Does this study on fasting show that fasting doesn't work?


(Richard Morris) #1

Extended Fasting Causes Muscle Loss

… well that is the headline glommed onto by some low carb bloggers to make the claim that their own proprietary dietary formulations are a replacement for extended fasting.

But is that what this study shows? And does the study tell us something new about metabolism? And for a post meal appetite cleanser, let’s look at those proprietary dietary formulations and see if the claims stack up mechanistically.

So let’s start with the study

A randomized controlled trial to isolate the effects of fasting and energy restriction on weight loss and metabolic health in lean adults

This study took 36 lean (BMI: 20.5-24:9, and body weight < 120 kg) weight stable (for the prior 6 months) individuals with no previous experience fasting or eating disorders, tracked their dietary intake for 4 weeks while they ate their habitual diet to see how many calories they ate to set their individual baseline caloric intake. They were then randomized into 3 groups and equally distributed by BMI.

  1. 75:75 eating 75% of their baseline calories every 24 hours
  2. 0:150 fasting every alternate day, and eating 150% of their baseline calories every other day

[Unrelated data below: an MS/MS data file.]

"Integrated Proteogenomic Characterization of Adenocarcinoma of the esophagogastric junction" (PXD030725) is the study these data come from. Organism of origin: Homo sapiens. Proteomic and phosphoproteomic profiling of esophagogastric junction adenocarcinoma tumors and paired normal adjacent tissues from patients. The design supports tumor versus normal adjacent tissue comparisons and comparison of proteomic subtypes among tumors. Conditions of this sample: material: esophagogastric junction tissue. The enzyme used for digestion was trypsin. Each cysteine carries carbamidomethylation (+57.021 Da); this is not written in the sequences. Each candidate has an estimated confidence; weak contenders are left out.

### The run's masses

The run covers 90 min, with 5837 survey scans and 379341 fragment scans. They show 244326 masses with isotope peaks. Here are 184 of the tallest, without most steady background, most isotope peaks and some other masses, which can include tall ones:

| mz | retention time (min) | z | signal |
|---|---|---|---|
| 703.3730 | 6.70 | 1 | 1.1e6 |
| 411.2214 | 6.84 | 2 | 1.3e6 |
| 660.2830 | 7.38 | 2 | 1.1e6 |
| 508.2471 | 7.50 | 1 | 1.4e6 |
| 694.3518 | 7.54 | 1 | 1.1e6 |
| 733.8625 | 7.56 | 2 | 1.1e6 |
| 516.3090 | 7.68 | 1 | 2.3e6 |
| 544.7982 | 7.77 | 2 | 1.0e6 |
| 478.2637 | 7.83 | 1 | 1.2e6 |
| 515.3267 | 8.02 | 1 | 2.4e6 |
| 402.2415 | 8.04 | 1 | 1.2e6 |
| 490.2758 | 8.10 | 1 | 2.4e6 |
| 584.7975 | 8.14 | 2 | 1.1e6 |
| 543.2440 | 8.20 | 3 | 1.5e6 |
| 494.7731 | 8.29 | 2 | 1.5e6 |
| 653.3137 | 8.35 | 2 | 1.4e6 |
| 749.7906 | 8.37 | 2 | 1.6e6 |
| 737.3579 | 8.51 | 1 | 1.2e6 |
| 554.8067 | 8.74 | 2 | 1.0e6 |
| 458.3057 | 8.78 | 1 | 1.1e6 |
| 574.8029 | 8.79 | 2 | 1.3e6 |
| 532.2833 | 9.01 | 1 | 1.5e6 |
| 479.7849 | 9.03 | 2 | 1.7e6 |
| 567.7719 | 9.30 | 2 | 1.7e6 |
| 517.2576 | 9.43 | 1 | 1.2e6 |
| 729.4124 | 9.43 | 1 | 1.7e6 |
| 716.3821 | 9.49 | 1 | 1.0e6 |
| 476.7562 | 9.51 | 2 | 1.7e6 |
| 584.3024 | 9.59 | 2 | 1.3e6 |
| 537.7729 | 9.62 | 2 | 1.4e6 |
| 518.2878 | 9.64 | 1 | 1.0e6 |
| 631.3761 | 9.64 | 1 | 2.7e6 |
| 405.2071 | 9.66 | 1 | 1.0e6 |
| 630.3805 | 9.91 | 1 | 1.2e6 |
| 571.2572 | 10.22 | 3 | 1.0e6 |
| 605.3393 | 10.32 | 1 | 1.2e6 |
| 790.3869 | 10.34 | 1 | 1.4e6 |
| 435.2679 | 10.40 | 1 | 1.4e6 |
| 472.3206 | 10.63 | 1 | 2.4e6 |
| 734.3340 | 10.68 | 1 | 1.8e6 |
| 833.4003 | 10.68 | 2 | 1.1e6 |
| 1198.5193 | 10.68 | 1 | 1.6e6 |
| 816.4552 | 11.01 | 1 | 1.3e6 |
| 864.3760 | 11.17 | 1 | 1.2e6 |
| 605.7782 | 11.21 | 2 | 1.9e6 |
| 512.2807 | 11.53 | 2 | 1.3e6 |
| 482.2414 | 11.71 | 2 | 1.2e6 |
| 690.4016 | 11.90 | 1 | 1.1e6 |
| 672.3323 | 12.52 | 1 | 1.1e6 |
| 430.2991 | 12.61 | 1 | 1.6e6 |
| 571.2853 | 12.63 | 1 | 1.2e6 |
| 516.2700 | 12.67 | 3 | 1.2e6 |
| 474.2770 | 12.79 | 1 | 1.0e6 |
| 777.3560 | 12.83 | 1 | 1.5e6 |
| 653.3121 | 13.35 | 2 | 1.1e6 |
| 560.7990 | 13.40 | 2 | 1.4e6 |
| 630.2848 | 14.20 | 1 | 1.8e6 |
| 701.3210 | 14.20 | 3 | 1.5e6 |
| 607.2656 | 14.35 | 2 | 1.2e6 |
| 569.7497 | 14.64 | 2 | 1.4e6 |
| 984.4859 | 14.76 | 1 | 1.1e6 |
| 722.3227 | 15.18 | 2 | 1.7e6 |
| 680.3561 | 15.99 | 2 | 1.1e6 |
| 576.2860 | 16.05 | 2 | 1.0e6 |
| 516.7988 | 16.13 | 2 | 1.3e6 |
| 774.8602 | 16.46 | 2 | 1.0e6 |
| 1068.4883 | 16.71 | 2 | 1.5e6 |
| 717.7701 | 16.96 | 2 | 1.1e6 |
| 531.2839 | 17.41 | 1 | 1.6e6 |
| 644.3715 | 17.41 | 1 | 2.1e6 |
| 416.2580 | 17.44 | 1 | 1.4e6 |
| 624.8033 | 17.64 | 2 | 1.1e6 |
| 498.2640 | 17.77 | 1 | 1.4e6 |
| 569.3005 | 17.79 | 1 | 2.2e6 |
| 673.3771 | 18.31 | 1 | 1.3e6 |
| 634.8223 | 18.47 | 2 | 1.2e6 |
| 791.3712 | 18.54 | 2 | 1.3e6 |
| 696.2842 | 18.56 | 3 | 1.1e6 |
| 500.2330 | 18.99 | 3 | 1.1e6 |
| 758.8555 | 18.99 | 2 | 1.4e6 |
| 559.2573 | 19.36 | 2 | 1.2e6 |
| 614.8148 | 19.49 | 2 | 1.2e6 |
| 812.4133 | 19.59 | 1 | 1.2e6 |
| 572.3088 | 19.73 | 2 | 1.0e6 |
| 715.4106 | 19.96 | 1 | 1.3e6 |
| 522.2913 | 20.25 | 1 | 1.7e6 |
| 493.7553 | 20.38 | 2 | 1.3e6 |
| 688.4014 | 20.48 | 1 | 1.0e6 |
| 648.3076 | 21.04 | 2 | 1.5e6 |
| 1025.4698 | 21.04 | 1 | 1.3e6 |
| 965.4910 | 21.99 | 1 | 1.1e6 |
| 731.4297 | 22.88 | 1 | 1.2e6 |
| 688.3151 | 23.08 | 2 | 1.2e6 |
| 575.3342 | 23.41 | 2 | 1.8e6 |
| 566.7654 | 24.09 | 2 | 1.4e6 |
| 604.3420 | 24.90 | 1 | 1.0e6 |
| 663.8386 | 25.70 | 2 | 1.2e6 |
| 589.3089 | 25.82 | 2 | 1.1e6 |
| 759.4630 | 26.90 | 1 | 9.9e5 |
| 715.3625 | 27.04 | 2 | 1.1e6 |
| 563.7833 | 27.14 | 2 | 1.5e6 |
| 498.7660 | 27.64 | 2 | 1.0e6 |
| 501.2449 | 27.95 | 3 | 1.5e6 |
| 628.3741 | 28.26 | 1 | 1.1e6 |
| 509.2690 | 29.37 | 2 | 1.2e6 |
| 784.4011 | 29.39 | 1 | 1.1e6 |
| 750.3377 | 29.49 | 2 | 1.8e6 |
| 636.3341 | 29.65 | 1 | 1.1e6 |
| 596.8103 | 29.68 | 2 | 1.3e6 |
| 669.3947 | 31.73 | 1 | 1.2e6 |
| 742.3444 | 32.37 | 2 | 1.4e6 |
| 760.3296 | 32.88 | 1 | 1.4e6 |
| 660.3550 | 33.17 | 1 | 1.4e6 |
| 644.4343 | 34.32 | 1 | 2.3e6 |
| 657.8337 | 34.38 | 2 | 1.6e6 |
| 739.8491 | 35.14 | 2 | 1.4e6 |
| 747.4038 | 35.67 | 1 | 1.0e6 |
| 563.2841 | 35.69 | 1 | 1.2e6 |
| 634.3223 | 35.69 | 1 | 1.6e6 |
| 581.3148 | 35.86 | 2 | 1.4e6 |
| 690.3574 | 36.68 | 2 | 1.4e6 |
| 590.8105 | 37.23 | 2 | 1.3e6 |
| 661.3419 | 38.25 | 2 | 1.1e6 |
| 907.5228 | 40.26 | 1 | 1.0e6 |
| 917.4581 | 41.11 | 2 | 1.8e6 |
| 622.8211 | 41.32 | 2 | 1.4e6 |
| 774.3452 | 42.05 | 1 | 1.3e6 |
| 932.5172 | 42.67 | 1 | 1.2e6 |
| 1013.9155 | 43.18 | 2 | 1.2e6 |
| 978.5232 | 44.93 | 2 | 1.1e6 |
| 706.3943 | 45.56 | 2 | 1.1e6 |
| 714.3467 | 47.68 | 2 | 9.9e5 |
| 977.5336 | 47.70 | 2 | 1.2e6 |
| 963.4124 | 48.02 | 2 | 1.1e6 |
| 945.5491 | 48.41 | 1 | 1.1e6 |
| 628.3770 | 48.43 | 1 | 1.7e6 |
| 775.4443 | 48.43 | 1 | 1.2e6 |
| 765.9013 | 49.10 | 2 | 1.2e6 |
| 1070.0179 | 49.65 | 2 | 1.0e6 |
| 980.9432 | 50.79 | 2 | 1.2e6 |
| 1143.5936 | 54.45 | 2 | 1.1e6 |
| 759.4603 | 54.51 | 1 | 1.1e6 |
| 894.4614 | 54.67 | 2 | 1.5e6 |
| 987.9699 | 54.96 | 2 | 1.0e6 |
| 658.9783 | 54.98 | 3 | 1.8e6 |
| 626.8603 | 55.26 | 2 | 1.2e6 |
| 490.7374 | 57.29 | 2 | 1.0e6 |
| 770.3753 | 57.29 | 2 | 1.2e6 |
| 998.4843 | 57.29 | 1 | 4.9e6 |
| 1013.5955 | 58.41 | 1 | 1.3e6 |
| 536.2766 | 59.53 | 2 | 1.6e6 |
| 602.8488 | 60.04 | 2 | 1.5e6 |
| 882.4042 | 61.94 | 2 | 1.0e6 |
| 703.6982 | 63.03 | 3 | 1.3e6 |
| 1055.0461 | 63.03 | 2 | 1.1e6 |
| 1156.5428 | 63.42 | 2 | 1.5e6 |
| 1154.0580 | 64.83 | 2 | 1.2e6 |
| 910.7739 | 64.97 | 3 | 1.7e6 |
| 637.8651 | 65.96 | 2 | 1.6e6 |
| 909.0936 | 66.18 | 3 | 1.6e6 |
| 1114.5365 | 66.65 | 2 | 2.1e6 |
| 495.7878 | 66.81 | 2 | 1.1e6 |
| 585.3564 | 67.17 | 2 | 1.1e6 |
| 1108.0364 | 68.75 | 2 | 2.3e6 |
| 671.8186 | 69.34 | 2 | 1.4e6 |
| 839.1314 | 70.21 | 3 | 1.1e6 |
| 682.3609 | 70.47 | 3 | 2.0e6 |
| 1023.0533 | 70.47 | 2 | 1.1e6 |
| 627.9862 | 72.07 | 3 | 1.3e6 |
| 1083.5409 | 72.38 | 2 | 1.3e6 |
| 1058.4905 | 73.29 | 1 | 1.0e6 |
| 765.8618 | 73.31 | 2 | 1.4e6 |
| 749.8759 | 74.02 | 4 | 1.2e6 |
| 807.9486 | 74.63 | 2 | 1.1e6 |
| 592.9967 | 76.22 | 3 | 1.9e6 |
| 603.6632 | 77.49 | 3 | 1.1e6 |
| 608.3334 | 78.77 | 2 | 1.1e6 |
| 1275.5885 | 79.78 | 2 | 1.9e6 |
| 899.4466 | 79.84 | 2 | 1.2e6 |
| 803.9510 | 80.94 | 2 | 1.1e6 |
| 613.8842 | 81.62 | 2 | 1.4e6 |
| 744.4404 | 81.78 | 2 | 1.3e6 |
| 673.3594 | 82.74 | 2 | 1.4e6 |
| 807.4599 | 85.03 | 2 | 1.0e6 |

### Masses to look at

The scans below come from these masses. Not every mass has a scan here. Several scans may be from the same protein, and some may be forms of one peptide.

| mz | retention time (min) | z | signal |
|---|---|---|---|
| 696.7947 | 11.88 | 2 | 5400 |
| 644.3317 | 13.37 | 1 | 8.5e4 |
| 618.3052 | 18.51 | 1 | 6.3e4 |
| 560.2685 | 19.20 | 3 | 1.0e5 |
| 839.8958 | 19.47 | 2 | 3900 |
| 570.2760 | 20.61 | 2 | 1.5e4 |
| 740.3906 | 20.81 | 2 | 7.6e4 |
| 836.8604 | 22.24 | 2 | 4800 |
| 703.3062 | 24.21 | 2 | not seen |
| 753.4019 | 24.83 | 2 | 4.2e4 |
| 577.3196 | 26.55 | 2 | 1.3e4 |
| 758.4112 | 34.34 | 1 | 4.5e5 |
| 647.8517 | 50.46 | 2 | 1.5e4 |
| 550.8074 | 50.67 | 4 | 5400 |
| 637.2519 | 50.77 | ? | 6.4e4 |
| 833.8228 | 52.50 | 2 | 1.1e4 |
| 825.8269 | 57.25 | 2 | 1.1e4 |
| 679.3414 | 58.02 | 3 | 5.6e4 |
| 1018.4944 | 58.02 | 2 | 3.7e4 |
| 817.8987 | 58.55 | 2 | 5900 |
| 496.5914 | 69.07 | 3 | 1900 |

3. 0:200 fasting every alternate day, and eating 200% of their baseline calories every other day

The 75:75 group was looking at change in both fat and lean compartments from a 25% caloric reduction.

The 0:150 group was looking at change in both fat and lean compartments from alternate day fasting with a 25% caloric reduction.

The 0:200 group was looking at change in both fat and lean compartments from alternate day fasting with no caloric reduction from baseline.

Jumping straight to the chart reposted by bloggers … the subjects on the 25% reduction with no fasting saw the greatest reduction in total weight with the least reduction in lean mass.

Actually that isn’t exactly how that figure was republished by the bloggers with the proprietary diet to replace fasting. That looked more like this …

Just for fun: see if you can see what information the blogger really don’t want you to be distracted by … just like Ancel Keys really didn’t want to distracted by an additional 15 countries when his case is made with just 7 countries. Reply below when you see it.

What were they eating when they were eating? The usual balanced diet of carbs:protein:fat:alcohol trhat you would expect from a study by a researcher employed by Nestlé. Worth pointing out that the 75:75 group significantly reduced protein intake, the 0:150 and 0:200 groups did not - let’s put a pin in that for now.

Energy expenditure changes from baseline were a drop on all calorie restricted diets but a non-significant increase in caloric expenditure (both resting and activity) above baseline on the non calorically restricted ADF group - let’s put a pin in that too.

And we can see where they got their energy from; everyone was metabolizing mostly glucose before and after the experiment, but the non fasting group decreased, and both fasting groups increased their use of lipids - let’s put a pin in that too.

Let’s focus for now on the quantitative weight changes in fat and fat free compartments comparing the CR (75:75) and CR+ADF (0:150) treatments. This is directly testing ADF while holding caloric reduction stable. I’ve also averaged the total energy expenditure and caloric intake for each group from the spreadsheet in the supplementary information.